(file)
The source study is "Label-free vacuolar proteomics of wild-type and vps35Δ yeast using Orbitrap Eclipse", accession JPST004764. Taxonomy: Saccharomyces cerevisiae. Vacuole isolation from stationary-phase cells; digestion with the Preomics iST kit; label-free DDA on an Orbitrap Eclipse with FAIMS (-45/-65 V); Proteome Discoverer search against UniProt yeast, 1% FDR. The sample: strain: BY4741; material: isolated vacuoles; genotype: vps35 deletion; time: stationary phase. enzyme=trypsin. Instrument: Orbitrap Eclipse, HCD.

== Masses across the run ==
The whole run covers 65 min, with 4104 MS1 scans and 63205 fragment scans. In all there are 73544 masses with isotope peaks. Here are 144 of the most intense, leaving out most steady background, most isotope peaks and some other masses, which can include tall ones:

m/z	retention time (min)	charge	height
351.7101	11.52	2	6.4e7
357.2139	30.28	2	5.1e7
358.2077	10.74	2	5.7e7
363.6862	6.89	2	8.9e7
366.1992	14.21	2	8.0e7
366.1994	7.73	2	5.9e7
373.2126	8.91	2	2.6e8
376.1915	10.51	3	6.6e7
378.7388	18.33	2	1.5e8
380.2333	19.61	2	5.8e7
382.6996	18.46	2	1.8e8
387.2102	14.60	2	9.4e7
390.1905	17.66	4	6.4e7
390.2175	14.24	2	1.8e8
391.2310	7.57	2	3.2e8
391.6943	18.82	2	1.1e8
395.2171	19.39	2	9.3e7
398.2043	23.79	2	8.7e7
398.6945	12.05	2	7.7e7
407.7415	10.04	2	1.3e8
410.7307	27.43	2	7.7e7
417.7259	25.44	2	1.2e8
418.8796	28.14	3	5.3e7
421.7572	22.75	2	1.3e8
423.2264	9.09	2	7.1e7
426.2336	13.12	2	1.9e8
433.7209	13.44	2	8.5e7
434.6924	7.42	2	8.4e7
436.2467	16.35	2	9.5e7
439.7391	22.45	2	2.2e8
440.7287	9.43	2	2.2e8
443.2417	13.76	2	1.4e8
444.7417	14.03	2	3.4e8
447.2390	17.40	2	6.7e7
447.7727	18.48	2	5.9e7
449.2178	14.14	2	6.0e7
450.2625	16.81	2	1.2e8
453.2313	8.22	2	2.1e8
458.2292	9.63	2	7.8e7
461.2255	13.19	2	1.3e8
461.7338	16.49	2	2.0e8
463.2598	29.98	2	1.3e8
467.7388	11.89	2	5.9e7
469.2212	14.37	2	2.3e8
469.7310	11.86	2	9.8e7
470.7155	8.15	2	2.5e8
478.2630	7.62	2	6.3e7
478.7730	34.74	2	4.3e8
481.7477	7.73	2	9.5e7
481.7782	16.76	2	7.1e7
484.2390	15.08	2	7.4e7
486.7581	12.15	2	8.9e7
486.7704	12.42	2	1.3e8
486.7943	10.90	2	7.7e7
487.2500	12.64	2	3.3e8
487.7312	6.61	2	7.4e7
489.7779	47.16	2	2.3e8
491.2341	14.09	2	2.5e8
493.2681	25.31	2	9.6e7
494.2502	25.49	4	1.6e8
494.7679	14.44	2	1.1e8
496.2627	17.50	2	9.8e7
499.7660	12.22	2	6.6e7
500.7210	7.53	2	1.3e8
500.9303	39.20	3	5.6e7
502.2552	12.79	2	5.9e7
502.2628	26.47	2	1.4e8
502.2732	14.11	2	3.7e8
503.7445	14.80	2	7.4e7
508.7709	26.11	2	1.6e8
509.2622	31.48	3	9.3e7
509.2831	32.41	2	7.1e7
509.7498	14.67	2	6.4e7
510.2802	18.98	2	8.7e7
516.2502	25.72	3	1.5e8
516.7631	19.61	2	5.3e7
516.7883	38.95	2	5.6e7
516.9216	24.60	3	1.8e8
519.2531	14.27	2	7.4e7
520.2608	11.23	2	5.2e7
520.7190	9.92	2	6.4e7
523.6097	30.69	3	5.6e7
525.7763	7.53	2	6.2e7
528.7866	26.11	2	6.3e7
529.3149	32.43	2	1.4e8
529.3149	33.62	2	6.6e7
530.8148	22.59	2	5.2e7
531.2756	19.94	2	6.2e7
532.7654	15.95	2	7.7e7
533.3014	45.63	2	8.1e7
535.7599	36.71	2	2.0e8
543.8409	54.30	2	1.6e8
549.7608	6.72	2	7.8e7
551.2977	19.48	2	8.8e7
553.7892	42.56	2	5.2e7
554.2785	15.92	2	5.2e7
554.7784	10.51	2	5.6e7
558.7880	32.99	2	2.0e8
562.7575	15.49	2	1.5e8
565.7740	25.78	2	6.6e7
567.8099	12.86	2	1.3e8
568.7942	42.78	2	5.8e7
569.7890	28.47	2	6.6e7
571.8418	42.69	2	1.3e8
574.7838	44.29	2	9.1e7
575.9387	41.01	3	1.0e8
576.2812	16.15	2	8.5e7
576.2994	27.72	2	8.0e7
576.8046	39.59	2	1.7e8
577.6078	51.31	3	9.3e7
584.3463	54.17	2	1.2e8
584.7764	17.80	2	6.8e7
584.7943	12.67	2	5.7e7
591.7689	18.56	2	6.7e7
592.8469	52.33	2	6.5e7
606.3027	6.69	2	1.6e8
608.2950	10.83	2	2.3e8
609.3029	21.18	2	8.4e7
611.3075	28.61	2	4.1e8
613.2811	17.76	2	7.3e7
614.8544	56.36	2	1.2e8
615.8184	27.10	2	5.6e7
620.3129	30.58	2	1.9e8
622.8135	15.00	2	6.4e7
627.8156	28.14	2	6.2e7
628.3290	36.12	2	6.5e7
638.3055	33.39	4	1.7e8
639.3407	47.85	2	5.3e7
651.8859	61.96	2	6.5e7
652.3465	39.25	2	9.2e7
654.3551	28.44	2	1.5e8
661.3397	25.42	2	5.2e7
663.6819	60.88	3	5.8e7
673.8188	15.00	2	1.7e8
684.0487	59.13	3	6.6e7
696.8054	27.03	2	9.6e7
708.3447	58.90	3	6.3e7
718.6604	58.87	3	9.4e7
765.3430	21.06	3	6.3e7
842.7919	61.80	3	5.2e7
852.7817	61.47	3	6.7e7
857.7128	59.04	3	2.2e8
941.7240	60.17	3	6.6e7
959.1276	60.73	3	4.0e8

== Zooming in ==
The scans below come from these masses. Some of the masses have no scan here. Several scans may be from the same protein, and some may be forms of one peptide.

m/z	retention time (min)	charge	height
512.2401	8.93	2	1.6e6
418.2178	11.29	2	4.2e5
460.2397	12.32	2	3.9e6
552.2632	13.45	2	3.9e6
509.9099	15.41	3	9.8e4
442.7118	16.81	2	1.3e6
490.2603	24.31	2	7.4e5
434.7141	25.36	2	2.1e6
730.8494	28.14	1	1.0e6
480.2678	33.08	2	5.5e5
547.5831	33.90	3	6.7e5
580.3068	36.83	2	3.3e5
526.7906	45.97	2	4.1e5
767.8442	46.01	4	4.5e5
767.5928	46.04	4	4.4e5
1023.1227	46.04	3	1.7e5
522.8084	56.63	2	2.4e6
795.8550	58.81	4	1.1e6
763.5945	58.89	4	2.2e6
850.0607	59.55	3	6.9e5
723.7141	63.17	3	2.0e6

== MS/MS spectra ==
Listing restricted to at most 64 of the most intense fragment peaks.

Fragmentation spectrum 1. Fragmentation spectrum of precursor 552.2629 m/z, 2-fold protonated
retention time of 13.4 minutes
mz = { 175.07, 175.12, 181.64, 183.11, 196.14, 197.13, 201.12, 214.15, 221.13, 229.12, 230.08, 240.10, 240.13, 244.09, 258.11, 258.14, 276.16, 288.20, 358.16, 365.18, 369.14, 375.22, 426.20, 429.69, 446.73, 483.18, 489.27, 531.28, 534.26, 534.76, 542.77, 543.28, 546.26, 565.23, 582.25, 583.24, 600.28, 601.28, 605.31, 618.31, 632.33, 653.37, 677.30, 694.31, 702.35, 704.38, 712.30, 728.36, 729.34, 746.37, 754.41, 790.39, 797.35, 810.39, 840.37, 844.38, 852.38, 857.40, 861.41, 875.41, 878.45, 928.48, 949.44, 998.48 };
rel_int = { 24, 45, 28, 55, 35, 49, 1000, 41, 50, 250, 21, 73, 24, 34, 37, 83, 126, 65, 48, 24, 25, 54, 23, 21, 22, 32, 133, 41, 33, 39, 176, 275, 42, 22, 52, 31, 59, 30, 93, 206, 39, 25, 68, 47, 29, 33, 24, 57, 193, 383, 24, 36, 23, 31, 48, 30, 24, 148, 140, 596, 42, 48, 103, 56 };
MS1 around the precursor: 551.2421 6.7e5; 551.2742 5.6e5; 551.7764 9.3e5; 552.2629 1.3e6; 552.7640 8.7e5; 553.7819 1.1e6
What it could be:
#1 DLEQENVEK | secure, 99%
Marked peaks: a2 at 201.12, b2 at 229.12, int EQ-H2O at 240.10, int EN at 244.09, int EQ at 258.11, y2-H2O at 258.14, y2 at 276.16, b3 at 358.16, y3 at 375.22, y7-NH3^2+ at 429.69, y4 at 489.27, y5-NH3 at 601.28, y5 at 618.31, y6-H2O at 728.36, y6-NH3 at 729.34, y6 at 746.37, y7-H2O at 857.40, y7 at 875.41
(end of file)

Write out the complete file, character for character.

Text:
The source study is "Label-free vacuolar proteomics of wild-type and vps35Δ yeast using Orbitrap Eclipse", accession JPST004764. Taxonomy: Saccharomyces cerevisiae. Vacuole isolation from stationary-phase cells; digestion with the Preomics iST kit; label-free DDA on an Orbitrap Eclipse with FAIMS (-45/-65 V); Proteome Discoverer search against UniProt yeast, 1% FDR. The sample: strain: BY4741; material: isolated vacuoles; genotype: vps35 deletion; time: stationary phase. enzyme=trypsin. Instrument: Orbitrap Eclipse, HCD.

== Masses across the run ==
The whole run covers 65 min, with 4104 MS1 scans and 63205 fragment scans. In all there are 73544 masses with isotope peaks. Here are 144 of the most intense, leaving out most steady background, most isotope peaks and some other masses, which can include tall ones:

m/z	retention time (min)	charge	height
351.7101	11.52	2	6.4e7
357.2139	30.28	2	5.1e7
358.2077	10.74	2	5.7e7
363.6862	6.89	2	8.9e7
366.1992	14.21	2	8.0e7
366.1994	7.73	2	5.9e7
373.2126	8.91	2	2.6e8
376.1915	10.51	3	6.6e7
378.7388	18.33	2	1.5e8
380.2333	19.61	2	5.8e7
382.6996	18.46	2	1.8e8
387.2102	14.60	2	9.4e7
390.1905	17.66	4	6.4e7
390.2175	14.24	2	1.8e8
391.2310	7.57	2	3.2e8
391.6943	18.82	2	1.1e8
395.2171	19.39	2	9.3e7
398.2043	23.79	2	8.7e7
398.6945	12.05	2	7.7e7
407.7415	10.04	2	1.3e8
410.7307	27.43	2	7.7e7
417.7259	25.44	2	1.2e8
418.8796	28.14	3	5.3e7
421.7572	22.75	2	1.3e8
423.2264	9.09	2	7.1e7
426.2336	13.12	2	1.9e8
433.7209	13.44	2	8.5e7
434.6924	7.42	2	8.4e7
436.2467	16.35	2	9.5e7
439.7391	22.45	2	2.2e8
440.7287	9.43	2	2.2e8
443.2417	13.76	2	1.4e8
444.7417	14.03	2	3.4e8
447.2390	17.40	2	6.7e7
447.7727	18.48	2	5.9e7
449.2178	14.14	2	6.0e7
450.2625	16.81	2	1.2e8
453.2313	8.22	2	2.1e8
458.2292	9.63	2	7.8e7
461.2255	13.19	2	1.3e8
461.7338	16.49	2	2.0e8
463.2598	29.98	2	1.3e8
467.7388	11.89	2	5.9e7
469.2212	14.37	2	2.3e8
469.7310	11.86	2	9.8e7
470.7155	8.15	2	2.5e8
478.2630	7.62	2	6.3e7
478.7730	34.74	2	4.3e8
481.7477	7.73	2	9.5e7
481.7782	16.76	2	7.1e7
484.2390	15.08	2	7.4e7
486.7581	12.15	2	8.9e7
486.7704	12.42	2	1.3e8
486.7943	10.90	2	7.7e7
487.2500	12.64	2	3.3e8
487.7312	6.61	2	7.4e7
489.7779	47.16	2	2.3e8
491.2341	14.09	2	2.5e8
493.2681	25.31	2	9.6e7
494.2502	25.49	4	1.6e8
494.7679	14.44	2	1.1e8
496.2627	17.50	2	9.8e7
499.7660	12.22	2	6.6e7
500.7210	7.53	2	1.3e8
500.9303	39.20	3	5.6e7
502.2552	12.79	2	5.9e7
502.2628	26.47	2	1.4e8
502.2732	14.11	2	3.7e8
503.7445	14.80	2	7.4e7
508.7709	26.11	2	1.6e8
509.2622	31.48	3	9.3e7
509.2831	32.41	2	7.1e7
509.7498	14.67	2	6.4e7
510.2802	18.98	2	8.7e7
516.2502	25.72	3	1.5e8
516.7631	19.61	2	5.3e7
516.7883	38.95	2	5.6e7
516.9216	24.60	3	1.8e8
519.2531	14.27	2	7.4e7
520.2608	11.23	2	5.2e7
520.7190	9.92	2	6.4e7
523.6097	30.69	3	5.6e7
525.7763	7.53	2	6.2e7
528.7866	26.11	2	6.3e7
529.3149	32.43	2	1.4e8
529.3149	33.62	2	6.6e7
530.8148	22.59	2	5.2e7
531.2756	19.94	2	6.2e7
532.7654	15.95	2	7.7e7
533.3014	45.63	2	8.1e7
535.7599	36.71	2	2.0e8
543.8409	54.30	2	1.6e8
549.7608	6.72	2	7.8e7
551.2977	19.48	2	8.8e7
553.7892	42.56	2	5.2e7
554.2785	15.92	2	5.2e7
554.7784	10.51	2	5.6e7
558.7880	32.99	2	2.0e8
562.7575	15.49	2	1.5e8
565.7740	25.78	2	6.6e7
567.8099	12.86	2	1.3e8
568.7942	42.78	2	5.8e7
569.7890	28.47	2	6.6e7
571.8418	42.69	2	1.3e8
574.7838	44.29	2	9.1e7
575.9387	41.01	3	1.0e8
576.2812	16.15	2	8.5e7
576.2994	27.72	2	8.0e7
576.8046	39.59	2	1.7e8
577.6078	51.31	3	9.3e7
584.3463	54.17	2	1.2e8
584.7764	17.80	2	6.8e7
584.7943	12.67	2	5.7e7
591.7689	18.56	2	6.7e7
592.8469	52.33	2	6.5e7
606.3027	6.69	2	1.6e8
608.2950	10.83	2	2.3e8
609.3029	21.18	2	8.4e7
611.3075	28.61	2	4.1e8
613.2811	17.76	2	7.3e7
614.8544	56.36	2	1.2e8
615.8184	27.10	2	5.6e7
620.3129	30.58	2	1.9e8
622.8135	15.00	2	6.4e7
627.8156	28.14	2	6.2e7
628.3290	36.12	2	6.5e7
638.3055	33.39	4	1.7e8
639.3407	47.85	2	5.3e7
651.8859	61.96	2	6.5e7
652.3465	39.25	2	9.2e7
654.3551	28.44	2	1.5e8
661.3397	25.42	2	5.2e7
663.6819	60.88	3	5.8e7
673.8188	15.00	2	1.7e8
684.0487	59.13	3	6.6e7
696.8054	27.03	2	9.6e7
708.3447	58.90	3	6.3e7
718.6604	58.87	3	9.4e7
765.3430	21.06	3	6.3e7
842.7919	61.80	3	5.2e7
852.7817	61.47	3	6.7e7
857.7128	59.04	3	2.2e8
941.7240	60.17	3	6.6e7
959.1276	60.73	3	4.0e8

== Zooming in ==
The scans below come from these masses. Some of the masses have no scan here. Several scans may be from the same protein, and some may be forms of one peptide.

m/z	retention time (min)	charge	height
512.2401	8.93	2	1.6e6
418.2178	11.29	2	4.2e5
460.2397	12.32	2	3.9e6
552.2632	13.45	2	3.9e6
509.9099	15.41	3	9.8e4
442.7118	16.81	2	1.3e6
490.2603	24.31	2	7.4e5
434.7141	25.36	2	2.1e6
730.8494	28.14	1	1.0e6
480.2678	33.08	2	5.5e5
547.5831	33.90	3	6.7e5
580.3068	36.83	2	3.3e5
526.7906	45.97	2	4.1e5
767.8442	46.01	4	4.5e5
767.5928	46.04	4	4.4e5
1023.1227	46.04	3	1.7e5
522.8084	56.63	2	2.4e6
795.8550	58.81	4	1.1e6
763.5945	58.89	4	2.2e6
850.0607	59.55	3	6.9e5
723.7141	63.17	3	2.0e6

== MS/MS spectra ==
Listing restricted to at most 64 of the most intense fragment peaks.

Fragmentation spectrum 1. Fragmentation spectrum of precursor 552.2629 m/z, 2-fold protonated
retention time of 13.4 minutes
mz = { 175.07, 175.12, 181.64, 183.11, 196.14, 197.13, 201.12, 214.15, 221.13, 229.12, 230.08, 240.10, 240.13, 244.09, 258.11, 258.14, 276.16, 288.20, 358.16, 365.18, 369.14, 375.22, 426.20, 429.69, 446.73, 483.18, 489.27, 531.28, 534.26, 534.76, 542.77, 543.28, 546.26, 565.23, 582.25, 583.24, 600.28, 601.28, 605.31, 618.31, 632.33, 653.37, 677.30, 694.31, 702.35, 704.38, 712.30, 728.36, 729.34, 746.37, 754.41, 790.39, 797.35, 810.39, 840.37, 844.38, 852.38, 857.40, 861.41, 875.41, 878.45, 928.48, 949.44, 998.48 };
rel_int = { 24, 45, 28, 55, 35, 49, 1000, 41, 50, 250, 21, 73, 24, 34, 37, 83, 126, 65, 48, 24, 25, 54, 23, 21, 22, 32, 133, 41, 33, 39, 176, 275, 42, 22, 52, 31, 59, 30, 93, 206, 39, 25, 68, 47, 29, 33, 24, 57, 193, 383, 24, 36, 23, 31, 48, 30, 24, 148, 140, 596, 42, 48, 103, 56 };
MS1 around the precursor: 551.2421 6.7e5; 551.2742 5.6e5; 551.7764 9.3e5; 552.2629 1.3e6; 552.7640 8.7e5; 553.7819 1.1e6
What it could be:
#1 DLEQENVEK | secure, 99%
Marked peaks: a2 at 201.12, b2 at 229.12, int EQ-H2O at 240.10, int EN at 244.09, int EQ at 258.11, y2-H2O at 258.14, y2 at 276.16, b3 at 358.16, y3 at 375.22, y7-NH3^2+ at 429.69, y4 at 489.27, y5-NH3 at 601.28, y5 at 618.31, y6-H2O at 728.36, y6-NH3 at 729.34, y6 at 746.37, y7-H2O at 857.40, y7 at 875.41